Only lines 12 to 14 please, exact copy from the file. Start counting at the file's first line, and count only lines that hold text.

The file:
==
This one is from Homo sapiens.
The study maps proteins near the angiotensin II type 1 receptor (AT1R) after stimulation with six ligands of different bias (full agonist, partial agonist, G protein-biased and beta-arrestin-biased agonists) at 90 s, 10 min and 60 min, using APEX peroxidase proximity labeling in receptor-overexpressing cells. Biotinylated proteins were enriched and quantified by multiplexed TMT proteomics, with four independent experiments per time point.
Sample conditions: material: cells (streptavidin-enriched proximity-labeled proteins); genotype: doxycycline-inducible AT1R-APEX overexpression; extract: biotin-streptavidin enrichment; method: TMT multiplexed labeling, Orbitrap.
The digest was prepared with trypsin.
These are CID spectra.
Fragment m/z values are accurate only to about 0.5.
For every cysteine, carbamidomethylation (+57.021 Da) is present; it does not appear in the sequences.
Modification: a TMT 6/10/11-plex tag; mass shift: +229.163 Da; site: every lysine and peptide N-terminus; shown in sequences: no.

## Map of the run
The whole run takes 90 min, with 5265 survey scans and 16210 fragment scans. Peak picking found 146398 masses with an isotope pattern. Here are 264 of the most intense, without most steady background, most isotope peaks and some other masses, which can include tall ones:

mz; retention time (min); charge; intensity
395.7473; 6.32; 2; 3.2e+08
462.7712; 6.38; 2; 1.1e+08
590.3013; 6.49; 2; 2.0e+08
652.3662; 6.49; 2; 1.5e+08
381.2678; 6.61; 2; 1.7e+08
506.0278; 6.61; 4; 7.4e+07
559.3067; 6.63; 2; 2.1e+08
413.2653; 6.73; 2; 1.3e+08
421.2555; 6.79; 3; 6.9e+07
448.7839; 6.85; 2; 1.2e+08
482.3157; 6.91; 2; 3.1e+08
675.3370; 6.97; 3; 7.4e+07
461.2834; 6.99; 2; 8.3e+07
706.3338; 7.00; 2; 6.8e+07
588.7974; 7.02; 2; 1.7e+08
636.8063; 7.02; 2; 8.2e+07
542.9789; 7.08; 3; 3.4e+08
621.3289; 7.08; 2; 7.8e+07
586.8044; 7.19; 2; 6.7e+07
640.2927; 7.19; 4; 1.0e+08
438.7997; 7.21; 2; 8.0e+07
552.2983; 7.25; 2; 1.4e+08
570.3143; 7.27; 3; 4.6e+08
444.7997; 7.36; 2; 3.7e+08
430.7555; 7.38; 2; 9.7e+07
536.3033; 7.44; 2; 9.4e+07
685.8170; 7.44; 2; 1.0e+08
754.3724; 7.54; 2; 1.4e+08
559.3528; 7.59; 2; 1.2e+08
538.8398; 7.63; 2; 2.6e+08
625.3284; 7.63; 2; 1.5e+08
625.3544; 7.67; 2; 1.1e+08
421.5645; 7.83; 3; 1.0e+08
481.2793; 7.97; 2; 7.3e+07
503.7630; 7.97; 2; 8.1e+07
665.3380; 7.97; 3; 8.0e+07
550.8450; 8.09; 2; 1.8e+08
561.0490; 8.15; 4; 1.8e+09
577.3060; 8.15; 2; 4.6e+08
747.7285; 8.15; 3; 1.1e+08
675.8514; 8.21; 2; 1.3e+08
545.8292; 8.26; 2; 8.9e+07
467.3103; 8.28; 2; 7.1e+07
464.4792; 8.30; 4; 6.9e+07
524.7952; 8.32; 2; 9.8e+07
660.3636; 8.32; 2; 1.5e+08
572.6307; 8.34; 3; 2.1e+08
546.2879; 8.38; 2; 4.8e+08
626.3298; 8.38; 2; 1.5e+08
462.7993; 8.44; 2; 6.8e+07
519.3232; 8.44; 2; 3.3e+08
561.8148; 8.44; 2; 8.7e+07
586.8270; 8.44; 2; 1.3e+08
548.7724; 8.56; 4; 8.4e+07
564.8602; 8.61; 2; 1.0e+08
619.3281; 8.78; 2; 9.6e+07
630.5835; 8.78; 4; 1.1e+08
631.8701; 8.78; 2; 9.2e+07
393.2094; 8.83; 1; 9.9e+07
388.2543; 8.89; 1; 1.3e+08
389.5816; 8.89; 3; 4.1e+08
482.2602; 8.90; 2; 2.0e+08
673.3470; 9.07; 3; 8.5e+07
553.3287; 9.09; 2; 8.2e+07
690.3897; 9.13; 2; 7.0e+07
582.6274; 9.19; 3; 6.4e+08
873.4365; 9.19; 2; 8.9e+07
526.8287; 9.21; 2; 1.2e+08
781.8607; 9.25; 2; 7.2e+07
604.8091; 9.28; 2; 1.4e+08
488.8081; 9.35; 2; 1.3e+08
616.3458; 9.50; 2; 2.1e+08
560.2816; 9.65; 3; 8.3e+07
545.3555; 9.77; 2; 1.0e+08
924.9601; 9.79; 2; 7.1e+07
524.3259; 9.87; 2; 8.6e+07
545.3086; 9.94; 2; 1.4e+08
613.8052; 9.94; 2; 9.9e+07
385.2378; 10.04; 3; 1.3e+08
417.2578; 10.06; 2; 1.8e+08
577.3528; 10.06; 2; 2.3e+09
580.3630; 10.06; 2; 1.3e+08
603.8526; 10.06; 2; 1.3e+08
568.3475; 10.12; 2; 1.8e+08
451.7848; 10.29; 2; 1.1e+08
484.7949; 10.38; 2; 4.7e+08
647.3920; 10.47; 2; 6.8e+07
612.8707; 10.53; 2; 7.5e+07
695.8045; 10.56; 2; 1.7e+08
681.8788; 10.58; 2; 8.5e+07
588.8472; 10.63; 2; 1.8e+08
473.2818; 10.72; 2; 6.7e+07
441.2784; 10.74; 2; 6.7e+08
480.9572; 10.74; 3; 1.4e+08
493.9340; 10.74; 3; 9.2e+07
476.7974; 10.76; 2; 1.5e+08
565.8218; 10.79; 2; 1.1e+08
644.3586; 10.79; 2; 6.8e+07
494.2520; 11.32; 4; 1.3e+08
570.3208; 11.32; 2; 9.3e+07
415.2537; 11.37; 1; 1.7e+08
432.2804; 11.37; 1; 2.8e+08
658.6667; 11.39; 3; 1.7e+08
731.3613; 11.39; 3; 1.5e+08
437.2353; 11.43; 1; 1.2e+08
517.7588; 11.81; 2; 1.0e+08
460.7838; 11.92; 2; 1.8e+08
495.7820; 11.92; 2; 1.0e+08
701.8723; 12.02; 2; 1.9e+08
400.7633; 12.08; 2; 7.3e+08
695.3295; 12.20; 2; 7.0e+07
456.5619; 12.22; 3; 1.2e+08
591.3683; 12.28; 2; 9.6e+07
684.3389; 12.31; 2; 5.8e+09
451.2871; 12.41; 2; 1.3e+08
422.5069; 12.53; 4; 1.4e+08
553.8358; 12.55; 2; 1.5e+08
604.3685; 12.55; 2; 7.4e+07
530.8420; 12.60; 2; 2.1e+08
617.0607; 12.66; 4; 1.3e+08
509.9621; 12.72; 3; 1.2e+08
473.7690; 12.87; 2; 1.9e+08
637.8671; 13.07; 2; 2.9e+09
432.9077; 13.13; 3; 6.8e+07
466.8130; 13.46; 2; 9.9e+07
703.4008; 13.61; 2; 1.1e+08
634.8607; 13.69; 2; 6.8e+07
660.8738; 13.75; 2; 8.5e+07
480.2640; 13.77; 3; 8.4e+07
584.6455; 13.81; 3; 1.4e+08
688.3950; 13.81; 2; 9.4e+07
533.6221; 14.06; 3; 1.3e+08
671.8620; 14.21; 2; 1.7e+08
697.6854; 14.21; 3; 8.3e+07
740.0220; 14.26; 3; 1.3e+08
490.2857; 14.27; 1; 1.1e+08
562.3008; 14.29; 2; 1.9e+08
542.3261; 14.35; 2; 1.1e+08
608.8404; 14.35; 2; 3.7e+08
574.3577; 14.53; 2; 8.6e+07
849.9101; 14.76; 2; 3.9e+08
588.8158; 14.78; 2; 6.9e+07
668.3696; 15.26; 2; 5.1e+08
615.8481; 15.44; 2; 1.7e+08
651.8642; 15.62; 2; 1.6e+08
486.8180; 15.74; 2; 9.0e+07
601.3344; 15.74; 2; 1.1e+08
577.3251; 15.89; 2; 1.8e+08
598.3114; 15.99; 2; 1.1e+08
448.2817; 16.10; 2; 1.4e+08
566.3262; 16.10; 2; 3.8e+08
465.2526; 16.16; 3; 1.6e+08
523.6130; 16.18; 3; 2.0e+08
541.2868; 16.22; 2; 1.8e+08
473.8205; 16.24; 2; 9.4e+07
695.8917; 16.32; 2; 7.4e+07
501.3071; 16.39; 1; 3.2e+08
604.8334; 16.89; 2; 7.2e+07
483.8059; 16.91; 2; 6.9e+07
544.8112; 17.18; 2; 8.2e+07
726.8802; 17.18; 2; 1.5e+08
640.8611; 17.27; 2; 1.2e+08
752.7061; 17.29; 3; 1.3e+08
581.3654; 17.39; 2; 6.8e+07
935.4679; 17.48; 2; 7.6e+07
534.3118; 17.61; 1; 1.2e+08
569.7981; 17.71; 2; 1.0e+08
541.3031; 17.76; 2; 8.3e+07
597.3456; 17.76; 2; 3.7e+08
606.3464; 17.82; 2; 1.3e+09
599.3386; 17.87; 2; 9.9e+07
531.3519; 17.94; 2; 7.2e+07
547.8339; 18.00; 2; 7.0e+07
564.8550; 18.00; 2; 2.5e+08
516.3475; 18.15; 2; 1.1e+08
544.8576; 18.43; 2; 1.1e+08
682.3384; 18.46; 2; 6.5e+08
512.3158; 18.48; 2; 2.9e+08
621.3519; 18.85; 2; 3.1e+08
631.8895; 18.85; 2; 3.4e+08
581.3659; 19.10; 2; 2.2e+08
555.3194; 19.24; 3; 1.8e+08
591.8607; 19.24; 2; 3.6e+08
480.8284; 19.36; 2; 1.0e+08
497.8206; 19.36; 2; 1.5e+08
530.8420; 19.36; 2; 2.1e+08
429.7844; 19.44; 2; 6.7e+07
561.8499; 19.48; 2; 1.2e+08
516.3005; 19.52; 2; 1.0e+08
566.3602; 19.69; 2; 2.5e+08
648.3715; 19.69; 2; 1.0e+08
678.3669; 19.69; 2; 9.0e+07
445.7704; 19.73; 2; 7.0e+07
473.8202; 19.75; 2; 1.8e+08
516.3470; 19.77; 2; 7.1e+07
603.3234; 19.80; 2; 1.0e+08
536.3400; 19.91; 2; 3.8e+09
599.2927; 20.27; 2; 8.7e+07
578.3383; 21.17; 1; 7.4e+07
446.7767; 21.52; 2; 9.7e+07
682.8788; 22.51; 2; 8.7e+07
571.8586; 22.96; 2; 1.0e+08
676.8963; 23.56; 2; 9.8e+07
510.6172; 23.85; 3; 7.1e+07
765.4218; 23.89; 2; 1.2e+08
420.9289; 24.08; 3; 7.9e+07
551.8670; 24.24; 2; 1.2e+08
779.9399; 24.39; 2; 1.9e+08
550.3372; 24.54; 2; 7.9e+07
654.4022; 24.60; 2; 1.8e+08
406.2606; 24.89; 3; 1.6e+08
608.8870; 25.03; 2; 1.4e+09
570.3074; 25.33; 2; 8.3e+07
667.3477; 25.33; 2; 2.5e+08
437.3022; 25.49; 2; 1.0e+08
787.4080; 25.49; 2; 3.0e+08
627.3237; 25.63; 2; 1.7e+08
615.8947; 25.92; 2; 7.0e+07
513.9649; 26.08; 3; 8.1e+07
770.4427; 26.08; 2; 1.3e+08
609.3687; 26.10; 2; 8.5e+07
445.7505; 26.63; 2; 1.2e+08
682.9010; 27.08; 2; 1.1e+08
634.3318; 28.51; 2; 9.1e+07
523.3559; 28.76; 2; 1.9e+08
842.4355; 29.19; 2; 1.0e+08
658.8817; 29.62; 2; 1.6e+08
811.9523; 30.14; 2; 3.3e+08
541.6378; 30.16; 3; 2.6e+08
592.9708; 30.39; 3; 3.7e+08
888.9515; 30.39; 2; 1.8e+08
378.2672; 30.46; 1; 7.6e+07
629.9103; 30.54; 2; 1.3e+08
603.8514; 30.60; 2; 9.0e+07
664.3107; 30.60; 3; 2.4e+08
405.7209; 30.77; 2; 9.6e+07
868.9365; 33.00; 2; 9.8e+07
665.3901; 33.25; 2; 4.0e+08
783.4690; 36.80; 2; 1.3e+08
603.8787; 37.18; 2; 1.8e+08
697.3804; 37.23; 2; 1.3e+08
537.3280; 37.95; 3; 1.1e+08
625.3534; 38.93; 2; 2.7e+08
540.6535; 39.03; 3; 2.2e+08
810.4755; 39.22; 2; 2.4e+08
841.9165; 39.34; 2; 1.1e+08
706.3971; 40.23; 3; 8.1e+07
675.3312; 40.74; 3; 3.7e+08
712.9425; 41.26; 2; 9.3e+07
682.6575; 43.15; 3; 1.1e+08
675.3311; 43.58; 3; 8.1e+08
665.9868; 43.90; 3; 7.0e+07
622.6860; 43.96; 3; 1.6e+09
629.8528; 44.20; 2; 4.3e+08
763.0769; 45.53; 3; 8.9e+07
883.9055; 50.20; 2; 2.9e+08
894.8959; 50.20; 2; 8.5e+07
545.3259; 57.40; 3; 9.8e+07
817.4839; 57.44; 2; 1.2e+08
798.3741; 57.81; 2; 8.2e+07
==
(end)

395.7473; 6.32; 2; 3.2e+08
462.7712; 6.38; 2; 1.1e+08
590.3013; 6.49; 2; 2.0e+08